My Personal Finance Journey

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"Retirometer"

Contributed by mm | January 16, 2003 6:12 AM PST

In my monthly scorecard, I report "Month-to-Retire" as a key metric of the progress of my retirement plan. This metric is defined by using the "retirometer" process.

Retiroment is a simple mathematical calculation that estimates number of months I need to continue work and invest my money to reach the retirement target of $1,000,000. It assumes:

Assumption #1: I'll make a monthly contribution of $2,000 into my retirement fund. That amount is after tax and after all expenses.

More often than not in the part 12 months, we can easily save more than $2,000. Especially, when my wife is working on part time jobs, we can save much more.

Assumption #2: The monthly contribution amount will increase 3% ever year to reflect earning increase and inflation.

The 3% annual contribution increase goal is less than the average US inflation rate in the last few decades (4.0%). In addition, I plan to save majority of the income increases, so a modest 2% top-line increase can translate to maybe 5% in saving increases.

Assumption #3: My retirement fund will grow 8.0% after-tax annually and compound every month.

For a long period, 8% investment return can simply be attained by investing in stock indexes. Although home value will grow much slowly, it will represent an at leat 5:1 leverage for home equity (assuming 20% down payment) and all gains below $1M are tax free. Therefore, even for the home equity part in the retirement fund pool, a growth goal of 8% per annum is still reasonable.

Admittedly, Retirometer is a very rough estimate as it does not consider asset type (real estate, car, tax-advantaged accounts vs ordinary accounts, etc.) and simplify tax effect. But as I make pretty conservative assumptions, my Retirometer is also a conservative view of my progress toward early retirement. I'm looking forward to beating the speed implied in the retiroment in the next few years.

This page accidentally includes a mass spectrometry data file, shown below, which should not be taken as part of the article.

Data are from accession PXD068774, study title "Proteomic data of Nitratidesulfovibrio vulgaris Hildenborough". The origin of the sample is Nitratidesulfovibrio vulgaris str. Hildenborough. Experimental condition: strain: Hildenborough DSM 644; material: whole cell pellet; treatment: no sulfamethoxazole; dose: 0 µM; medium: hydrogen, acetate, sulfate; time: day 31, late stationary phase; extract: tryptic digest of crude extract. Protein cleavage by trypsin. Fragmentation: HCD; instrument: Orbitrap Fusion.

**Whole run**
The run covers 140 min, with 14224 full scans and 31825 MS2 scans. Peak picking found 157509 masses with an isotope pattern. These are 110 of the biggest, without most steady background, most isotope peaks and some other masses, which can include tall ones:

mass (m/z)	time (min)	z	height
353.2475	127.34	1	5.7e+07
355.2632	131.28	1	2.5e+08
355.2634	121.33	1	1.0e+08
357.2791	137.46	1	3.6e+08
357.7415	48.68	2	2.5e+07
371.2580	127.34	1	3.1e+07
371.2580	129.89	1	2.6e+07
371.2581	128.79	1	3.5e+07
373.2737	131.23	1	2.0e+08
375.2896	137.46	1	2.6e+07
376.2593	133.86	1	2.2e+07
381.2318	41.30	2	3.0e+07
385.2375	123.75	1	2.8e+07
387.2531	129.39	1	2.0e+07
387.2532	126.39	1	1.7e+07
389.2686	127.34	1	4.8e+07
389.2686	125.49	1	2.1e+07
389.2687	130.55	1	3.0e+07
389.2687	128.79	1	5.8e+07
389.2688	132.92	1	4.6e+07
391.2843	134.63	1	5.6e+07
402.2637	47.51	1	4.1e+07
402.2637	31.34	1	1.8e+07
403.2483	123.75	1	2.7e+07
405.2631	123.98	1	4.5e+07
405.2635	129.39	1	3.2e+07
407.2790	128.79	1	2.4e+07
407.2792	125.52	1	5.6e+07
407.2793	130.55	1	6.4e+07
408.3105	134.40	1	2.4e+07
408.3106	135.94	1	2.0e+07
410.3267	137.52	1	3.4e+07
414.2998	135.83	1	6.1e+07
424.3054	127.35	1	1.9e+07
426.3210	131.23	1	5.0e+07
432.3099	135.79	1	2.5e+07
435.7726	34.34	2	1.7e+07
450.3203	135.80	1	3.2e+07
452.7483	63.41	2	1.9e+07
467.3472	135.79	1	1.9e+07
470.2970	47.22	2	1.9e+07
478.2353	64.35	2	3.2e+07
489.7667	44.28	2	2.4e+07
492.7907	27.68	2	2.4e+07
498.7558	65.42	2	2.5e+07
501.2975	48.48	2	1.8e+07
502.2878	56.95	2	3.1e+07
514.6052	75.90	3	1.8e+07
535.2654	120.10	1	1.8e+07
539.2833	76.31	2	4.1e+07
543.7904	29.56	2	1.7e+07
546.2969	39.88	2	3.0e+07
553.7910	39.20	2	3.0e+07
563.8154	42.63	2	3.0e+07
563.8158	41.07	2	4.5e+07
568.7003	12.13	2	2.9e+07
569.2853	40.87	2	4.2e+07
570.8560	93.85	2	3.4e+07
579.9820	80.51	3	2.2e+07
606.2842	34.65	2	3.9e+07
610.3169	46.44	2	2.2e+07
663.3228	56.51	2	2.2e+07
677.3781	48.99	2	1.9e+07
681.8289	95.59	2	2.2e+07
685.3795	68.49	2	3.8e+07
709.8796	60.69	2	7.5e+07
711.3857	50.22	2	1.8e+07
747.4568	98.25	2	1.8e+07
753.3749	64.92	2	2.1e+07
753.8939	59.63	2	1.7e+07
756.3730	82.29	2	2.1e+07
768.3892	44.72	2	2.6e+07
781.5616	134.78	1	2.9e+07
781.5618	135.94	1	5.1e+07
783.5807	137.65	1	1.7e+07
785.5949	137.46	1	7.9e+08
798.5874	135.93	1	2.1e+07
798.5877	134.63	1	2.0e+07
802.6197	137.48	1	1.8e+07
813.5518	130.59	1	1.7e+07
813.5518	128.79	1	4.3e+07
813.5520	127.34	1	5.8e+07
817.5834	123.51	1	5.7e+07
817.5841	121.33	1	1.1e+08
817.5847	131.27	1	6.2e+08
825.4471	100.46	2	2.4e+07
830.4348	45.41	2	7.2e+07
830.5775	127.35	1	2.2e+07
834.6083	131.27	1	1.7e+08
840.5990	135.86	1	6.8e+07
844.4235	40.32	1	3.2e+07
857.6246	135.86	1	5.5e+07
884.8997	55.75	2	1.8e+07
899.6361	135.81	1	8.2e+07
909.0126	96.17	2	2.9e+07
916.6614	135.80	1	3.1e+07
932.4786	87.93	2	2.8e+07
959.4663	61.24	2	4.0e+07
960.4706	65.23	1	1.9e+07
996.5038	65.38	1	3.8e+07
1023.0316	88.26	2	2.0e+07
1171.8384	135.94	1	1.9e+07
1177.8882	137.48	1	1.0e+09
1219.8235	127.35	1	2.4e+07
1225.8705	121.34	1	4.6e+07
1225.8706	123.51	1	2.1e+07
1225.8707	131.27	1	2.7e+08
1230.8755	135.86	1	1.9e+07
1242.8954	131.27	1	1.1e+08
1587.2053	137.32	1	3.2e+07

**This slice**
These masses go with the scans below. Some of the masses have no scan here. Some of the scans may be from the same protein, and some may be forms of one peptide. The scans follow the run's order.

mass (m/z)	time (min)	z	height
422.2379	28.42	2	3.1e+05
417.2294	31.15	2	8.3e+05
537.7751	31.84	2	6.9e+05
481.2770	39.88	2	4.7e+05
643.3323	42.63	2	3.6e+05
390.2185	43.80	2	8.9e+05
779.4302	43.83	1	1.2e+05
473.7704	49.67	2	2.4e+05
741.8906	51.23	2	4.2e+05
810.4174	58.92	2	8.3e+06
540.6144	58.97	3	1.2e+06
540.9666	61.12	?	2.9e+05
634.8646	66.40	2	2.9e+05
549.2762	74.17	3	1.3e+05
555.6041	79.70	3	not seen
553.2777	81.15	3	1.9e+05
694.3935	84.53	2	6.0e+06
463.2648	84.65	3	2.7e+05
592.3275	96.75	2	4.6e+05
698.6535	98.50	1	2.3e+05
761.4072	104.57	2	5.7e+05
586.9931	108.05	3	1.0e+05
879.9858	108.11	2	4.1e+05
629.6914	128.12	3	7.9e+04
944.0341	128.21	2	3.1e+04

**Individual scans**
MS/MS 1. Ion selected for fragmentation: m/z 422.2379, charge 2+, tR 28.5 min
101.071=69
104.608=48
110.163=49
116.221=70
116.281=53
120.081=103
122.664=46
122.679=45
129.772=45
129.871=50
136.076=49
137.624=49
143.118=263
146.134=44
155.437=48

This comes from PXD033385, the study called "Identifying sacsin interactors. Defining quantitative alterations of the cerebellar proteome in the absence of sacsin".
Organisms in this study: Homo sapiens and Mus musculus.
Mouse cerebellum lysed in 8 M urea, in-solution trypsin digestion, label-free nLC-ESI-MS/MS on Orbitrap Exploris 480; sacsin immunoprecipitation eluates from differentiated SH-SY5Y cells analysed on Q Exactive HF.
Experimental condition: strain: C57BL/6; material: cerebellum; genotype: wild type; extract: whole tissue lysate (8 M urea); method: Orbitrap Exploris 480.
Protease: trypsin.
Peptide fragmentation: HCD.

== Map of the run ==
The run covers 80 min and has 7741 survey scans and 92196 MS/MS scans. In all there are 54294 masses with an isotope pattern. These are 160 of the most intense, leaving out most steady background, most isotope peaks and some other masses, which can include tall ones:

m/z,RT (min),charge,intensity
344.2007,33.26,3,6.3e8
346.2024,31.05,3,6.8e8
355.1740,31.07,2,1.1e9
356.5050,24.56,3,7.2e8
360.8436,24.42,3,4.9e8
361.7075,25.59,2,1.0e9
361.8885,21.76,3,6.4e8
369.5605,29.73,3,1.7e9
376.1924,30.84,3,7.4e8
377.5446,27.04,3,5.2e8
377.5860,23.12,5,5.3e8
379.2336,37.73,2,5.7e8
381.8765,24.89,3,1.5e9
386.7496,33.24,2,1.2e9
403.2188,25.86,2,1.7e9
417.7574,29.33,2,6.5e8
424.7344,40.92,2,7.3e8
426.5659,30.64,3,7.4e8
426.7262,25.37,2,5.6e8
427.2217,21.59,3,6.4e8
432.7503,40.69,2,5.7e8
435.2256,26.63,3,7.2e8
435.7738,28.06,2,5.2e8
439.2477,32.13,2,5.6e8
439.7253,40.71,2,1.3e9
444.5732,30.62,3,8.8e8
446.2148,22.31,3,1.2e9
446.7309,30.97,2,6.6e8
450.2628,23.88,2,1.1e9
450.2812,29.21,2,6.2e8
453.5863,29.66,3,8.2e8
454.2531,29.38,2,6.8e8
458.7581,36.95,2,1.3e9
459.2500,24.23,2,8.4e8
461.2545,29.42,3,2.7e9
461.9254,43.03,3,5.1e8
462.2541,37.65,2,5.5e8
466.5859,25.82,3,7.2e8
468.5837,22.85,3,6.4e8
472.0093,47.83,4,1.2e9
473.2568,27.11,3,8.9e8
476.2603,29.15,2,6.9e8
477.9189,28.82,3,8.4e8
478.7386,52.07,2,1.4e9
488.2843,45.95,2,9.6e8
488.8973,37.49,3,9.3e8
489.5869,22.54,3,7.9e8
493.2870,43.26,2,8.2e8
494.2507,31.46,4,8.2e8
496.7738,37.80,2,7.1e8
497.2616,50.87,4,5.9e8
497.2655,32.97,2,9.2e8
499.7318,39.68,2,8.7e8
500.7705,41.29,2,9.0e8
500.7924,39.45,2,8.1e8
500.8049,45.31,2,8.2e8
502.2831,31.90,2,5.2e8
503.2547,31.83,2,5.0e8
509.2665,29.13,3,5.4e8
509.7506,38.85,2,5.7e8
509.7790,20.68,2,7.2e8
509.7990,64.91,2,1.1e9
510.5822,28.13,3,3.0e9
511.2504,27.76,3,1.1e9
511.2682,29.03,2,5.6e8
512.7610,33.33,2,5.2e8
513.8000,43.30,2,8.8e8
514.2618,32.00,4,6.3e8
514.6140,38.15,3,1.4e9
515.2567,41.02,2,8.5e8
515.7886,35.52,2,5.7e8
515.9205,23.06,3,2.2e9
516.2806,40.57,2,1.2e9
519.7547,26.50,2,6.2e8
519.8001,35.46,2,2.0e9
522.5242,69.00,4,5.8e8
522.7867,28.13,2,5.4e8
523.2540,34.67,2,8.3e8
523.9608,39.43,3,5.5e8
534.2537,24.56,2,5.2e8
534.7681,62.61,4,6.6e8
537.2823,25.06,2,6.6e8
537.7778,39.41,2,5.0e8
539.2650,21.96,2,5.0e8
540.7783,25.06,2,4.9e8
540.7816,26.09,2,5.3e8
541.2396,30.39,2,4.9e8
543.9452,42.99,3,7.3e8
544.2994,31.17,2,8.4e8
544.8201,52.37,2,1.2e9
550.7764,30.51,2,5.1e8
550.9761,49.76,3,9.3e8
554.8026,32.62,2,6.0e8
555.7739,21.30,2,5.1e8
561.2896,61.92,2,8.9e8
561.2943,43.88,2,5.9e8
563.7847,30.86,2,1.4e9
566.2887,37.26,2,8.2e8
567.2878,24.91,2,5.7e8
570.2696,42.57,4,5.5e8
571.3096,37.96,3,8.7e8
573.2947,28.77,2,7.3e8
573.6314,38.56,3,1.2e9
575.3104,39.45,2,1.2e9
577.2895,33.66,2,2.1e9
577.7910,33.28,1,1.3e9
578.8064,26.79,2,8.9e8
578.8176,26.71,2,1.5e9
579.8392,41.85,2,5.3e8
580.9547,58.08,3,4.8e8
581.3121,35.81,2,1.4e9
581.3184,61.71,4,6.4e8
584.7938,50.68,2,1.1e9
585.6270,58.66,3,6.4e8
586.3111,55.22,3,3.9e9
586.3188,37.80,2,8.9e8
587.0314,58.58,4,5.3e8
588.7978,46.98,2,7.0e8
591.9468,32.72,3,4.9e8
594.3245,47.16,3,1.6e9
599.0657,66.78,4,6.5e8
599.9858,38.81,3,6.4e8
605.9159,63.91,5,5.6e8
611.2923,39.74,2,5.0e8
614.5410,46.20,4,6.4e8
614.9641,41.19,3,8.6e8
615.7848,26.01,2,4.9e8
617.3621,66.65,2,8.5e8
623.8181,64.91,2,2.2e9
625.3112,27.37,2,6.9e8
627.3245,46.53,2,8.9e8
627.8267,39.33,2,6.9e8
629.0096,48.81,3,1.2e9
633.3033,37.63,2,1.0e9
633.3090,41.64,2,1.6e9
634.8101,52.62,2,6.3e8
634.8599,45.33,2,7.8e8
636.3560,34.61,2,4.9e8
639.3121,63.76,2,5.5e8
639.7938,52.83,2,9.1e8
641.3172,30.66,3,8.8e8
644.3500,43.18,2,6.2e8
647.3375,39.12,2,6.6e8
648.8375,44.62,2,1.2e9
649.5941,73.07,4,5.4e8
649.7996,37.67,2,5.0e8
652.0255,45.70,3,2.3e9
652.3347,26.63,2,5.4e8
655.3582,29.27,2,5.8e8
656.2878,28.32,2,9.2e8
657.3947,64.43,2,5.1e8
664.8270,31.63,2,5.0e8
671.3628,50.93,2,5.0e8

Key output of the model:

- To start from scratch (zero retirement fund) it takes 191 months to build a net worth of $1,000,000.
- Amount to possess with X years to retirement:

Years to Retirement Total Net Worth Necessary
1  $   888,973
2  $   787,285
3  $   694,207
4  $   609,069
5  $   531,250
6  $   460,175
7  $   395,314
8  $   336,178
9  $   282,313
10  $   233,303
11  $   188,760
12  $   148,328
13  $   111,677
14  $     78,503
15  $     48,526

This Post Has Received 2 Comments. Share Your Opinions Too.


ASH Commented on October 13, 2004

Hi, you missed Assumption #4, inflation. Also, you should do it with and without the equity in your home. Counting home equity is only good if you don't plan on living there in retirement. Option 1 is to live in the home. Option 2 is to sell the house then go live in a cheaper area.


Finna lvus Commented on July 17, 2017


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